A look at tightrope walker Philippe Petit's daring, but illegal, high-wire routine performed between New York City's World Trade Center's twin towers in 1974, what some consider, "the artistic crime of the century."
Jean François Heckel,
While on a trip to Thailand, a successful American businessman tries to radically change his life. Back in New York, his wife and daughter find their relationship with their live-in Filipino maid changing around them. At the same time, in the Philippines, the maid's family struggles to deal with her absence.
Gael García Bernal,
A motiveless malignancy? Elvis leaves the Navy and heads for Texas where he contacts his father, whom he's never met, the pastor at a Christian community church. Pastor Dave tells Elvis to stay away and, without telling his family that Elvis is his son from a pre-conversion liaison, tells them to have nothing to do with him. But Elvis has already connected with Malerie, the pastor's 16-year old daughter. Elvis embarks on the seduction of Malerie, while Dave examines his conscience and comes to a new conclusion. Can anyone get right with the Lord? Does the Lord hear? Written by
James Marsh did not know the real age of the actress Pell James, who was playing 17-year-old Malerie Sandow, was until the end of the shoot, when she gave him a Thank You card revealing her true age. Marsh said that it was better that he didn't know as it would have proved a distraction. See more »
According to the digital clock in the SUV, it takes Elvis and David 21 minutes to change radio stations twice. See more »
La negra tiburcia
Written and Performed by Graciela Palafox
Used by permission of Katie Kelley Music (ASCAP)
Courtesy of Rampart Latino Gordo Enterprises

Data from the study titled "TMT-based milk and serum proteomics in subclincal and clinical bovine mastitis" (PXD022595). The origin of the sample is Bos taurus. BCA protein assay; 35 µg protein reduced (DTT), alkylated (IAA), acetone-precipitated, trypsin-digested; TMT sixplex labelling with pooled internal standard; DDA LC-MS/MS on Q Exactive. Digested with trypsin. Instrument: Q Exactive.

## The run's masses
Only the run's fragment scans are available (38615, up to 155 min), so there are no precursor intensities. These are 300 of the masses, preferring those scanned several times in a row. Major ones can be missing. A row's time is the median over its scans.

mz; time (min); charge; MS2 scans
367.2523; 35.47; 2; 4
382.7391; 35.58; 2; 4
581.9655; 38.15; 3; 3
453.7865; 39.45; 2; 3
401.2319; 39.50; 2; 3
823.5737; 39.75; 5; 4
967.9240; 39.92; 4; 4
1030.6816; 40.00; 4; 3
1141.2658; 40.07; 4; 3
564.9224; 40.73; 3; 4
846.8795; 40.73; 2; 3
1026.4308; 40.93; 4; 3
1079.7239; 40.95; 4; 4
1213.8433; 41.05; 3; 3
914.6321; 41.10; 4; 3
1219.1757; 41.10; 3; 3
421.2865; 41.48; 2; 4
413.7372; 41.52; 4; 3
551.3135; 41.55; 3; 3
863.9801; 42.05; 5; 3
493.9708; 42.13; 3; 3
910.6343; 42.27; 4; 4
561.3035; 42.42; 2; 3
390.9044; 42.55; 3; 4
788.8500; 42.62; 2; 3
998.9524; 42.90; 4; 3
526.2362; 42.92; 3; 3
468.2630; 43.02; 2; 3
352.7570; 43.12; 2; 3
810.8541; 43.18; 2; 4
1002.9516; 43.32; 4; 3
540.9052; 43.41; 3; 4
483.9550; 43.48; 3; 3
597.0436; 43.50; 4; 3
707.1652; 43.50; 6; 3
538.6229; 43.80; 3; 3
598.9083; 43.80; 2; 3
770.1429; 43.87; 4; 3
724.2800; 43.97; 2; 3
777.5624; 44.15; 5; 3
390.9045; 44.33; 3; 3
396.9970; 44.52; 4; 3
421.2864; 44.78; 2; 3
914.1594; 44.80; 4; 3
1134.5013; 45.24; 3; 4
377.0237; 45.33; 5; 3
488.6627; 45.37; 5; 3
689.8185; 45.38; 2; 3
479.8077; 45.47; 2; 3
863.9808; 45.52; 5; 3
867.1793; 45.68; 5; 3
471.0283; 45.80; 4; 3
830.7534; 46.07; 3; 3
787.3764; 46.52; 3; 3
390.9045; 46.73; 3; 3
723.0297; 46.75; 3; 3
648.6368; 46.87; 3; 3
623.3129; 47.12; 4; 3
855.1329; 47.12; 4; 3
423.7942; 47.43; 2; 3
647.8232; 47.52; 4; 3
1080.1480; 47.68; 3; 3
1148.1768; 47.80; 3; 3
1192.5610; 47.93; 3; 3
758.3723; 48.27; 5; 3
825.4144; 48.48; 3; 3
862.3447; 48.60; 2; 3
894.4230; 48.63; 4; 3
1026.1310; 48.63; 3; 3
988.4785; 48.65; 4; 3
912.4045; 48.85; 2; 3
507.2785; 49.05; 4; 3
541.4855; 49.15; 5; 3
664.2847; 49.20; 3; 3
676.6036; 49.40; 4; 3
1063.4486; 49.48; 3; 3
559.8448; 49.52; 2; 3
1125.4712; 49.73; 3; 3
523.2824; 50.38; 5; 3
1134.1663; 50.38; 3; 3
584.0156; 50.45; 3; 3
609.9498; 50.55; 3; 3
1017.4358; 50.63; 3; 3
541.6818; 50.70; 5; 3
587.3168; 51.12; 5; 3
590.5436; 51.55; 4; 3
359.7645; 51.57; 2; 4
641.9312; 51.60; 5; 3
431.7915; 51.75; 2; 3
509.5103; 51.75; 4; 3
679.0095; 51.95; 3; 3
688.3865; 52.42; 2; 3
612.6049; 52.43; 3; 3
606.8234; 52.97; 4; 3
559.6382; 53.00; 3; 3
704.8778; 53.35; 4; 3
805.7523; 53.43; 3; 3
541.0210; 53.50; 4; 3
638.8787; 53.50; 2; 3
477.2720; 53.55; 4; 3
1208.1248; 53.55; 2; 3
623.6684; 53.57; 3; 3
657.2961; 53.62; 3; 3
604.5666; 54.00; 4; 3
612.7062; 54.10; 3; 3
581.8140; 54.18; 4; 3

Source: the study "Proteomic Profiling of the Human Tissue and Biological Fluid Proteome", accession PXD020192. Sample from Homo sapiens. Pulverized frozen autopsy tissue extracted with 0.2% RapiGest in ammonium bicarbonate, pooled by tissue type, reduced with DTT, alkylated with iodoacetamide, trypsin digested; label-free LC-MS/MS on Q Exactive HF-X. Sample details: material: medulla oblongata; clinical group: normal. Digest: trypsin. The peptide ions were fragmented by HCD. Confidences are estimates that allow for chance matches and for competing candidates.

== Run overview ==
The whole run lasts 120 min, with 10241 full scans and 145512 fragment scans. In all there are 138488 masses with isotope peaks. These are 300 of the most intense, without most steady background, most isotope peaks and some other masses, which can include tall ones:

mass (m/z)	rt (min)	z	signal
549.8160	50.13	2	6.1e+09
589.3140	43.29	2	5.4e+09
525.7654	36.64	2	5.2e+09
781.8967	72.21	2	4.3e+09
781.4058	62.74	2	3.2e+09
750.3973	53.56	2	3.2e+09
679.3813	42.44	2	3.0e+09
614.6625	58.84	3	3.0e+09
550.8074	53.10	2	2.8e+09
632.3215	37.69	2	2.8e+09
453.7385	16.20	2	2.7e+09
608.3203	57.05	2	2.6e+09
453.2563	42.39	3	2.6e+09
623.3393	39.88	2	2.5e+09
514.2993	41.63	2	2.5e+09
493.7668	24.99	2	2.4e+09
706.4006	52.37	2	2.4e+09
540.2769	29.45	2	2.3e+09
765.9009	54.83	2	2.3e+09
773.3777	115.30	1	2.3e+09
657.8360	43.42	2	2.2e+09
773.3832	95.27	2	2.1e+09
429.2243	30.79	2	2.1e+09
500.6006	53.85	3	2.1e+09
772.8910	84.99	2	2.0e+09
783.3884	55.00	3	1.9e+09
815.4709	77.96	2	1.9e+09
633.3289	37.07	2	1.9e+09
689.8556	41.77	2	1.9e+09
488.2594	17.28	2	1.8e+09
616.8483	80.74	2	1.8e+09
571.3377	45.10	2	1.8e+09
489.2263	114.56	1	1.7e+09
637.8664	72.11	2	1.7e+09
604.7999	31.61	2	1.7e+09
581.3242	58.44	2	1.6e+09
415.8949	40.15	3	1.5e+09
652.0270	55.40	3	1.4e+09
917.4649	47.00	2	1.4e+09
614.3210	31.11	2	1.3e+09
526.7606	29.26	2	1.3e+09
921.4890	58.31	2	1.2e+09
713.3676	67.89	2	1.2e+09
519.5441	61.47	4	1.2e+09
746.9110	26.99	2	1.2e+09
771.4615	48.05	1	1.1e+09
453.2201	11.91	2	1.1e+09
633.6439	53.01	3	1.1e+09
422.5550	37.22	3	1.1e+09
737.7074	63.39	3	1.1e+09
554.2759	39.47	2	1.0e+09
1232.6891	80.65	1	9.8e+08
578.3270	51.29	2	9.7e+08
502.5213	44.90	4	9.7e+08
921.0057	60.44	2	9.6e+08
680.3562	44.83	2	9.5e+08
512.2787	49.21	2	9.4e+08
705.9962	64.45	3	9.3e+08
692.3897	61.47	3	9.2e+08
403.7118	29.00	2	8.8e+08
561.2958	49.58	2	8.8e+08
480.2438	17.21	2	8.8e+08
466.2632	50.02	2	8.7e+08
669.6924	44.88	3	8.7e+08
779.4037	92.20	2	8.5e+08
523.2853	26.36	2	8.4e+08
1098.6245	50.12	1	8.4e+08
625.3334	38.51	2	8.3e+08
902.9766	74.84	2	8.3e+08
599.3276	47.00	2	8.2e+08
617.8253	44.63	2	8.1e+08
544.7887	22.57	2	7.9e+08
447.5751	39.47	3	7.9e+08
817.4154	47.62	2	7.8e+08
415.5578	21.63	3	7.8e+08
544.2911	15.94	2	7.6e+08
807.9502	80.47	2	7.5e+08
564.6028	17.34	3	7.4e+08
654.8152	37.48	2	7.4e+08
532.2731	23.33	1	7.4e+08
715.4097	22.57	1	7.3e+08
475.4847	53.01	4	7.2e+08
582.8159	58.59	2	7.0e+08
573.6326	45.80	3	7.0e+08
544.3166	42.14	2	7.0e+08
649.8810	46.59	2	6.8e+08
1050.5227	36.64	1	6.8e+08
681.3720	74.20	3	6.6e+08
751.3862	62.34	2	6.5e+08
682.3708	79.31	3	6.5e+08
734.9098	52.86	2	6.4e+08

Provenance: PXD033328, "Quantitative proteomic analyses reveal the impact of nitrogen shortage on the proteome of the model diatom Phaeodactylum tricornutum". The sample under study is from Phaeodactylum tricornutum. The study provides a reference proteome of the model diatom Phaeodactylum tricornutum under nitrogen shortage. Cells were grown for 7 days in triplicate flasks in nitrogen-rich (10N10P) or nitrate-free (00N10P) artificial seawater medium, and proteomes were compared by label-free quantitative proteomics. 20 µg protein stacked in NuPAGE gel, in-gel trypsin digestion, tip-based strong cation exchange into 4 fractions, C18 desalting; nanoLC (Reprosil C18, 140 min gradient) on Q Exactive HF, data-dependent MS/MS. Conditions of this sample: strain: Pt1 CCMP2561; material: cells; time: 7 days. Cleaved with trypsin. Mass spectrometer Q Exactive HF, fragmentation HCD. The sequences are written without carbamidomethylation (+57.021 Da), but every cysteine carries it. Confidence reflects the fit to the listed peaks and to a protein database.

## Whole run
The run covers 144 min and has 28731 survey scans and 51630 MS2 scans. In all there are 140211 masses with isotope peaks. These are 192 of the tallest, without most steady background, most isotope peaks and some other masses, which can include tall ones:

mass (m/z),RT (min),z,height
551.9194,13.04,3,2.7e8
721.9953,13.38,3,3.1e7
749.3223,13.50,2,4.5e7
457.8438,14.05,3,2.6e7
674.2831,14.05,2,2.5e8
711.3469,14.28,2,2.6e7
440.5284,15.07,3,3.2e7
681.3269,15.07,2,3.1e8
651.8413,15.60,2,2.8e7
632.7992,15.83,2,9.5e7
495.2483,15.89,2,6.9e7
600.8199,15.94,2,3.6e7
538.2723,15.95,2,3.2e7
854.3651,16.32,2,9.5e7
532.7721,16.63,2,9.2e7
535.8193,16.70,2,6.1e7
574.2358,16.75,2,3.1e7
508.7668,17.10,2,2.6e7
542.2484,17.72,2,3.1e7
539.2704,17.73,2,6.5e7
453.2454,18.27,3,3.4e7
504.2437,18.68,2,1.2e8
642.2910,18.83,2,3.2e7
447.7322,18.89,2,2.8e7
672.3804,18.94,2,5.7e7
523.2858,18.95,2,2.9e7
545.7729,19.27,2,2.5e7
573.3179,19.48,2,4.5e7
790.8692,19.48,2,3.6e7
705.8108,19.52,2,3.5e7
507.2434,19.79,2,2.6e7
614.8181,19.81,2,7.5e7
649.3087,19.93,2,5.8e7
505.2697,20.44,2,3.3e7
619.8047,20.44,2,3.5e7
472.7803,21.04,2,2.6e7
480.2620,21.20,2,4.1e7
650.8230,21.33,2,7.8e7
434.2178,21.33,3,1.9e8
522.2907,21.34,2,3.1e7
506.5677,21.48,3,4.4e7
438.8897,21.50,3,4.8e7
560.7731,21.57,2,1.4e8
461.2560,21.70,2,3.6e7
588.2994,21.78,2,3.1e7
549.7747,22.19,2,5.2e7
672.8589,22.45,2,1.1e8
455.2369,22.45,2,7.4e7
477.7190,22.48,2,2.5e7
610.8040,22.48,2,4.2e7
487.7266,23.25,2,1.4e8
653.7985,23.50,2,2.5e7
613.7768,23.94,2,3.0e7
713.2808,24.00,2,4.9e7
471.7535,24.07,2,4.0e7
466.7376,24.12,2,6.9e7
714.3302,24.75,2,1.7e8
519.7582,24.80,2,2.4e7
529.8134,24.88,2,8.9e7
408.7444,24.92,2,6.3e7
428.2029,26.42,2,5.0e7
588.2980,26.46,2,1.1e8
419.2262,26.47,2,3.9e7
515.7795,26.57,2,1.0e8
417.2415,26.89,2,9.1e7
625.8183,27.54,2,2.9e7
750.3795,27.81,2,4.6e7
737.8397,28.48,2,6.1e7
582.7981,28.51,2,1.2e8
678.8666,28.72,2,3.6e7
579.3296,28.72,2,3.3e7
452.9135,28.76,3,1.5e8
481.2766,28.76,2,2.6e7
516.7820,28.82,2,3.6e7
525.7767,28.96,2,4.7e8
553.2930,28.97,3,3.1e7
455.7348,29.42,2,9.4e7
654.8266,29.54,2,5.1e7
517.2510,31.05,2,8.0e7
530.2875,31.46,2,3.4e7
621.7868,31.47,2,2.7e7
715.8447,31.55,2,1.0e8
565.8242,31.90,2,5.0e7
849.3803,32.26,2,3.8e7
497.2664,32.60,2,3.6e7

By Arrangement with Sony BMG Music Licensing See more »
This film has gained a bit of stick from advance audiences, and the writers faced some hostile questioning following the screening I attended at the London Film Festival. I am frankly bemused as to why. I feel that, at worst, this is a solid and compelling indie flick and, at best, it has some important and lasting points to make about American identity, the nature of sin and the power of faith. My personal opinion is that many of those who see it are offended by either the film's refusal to judge the evil of it's main protagonist (played ever-perfectly by Gael Garcia Bernal), the portrayal of Latino as killer, the perceived failure to criticise the tee-total, creationist excesses of the Bible Belt, or a combination of the above. After all, southern-style Christianity is about as popular as Nazism right now among the arty set. I would prefer to view the film as what it is - an open-ended tragedy refusing to answer its own questions for the audience. I have thought of it frequently in the days since.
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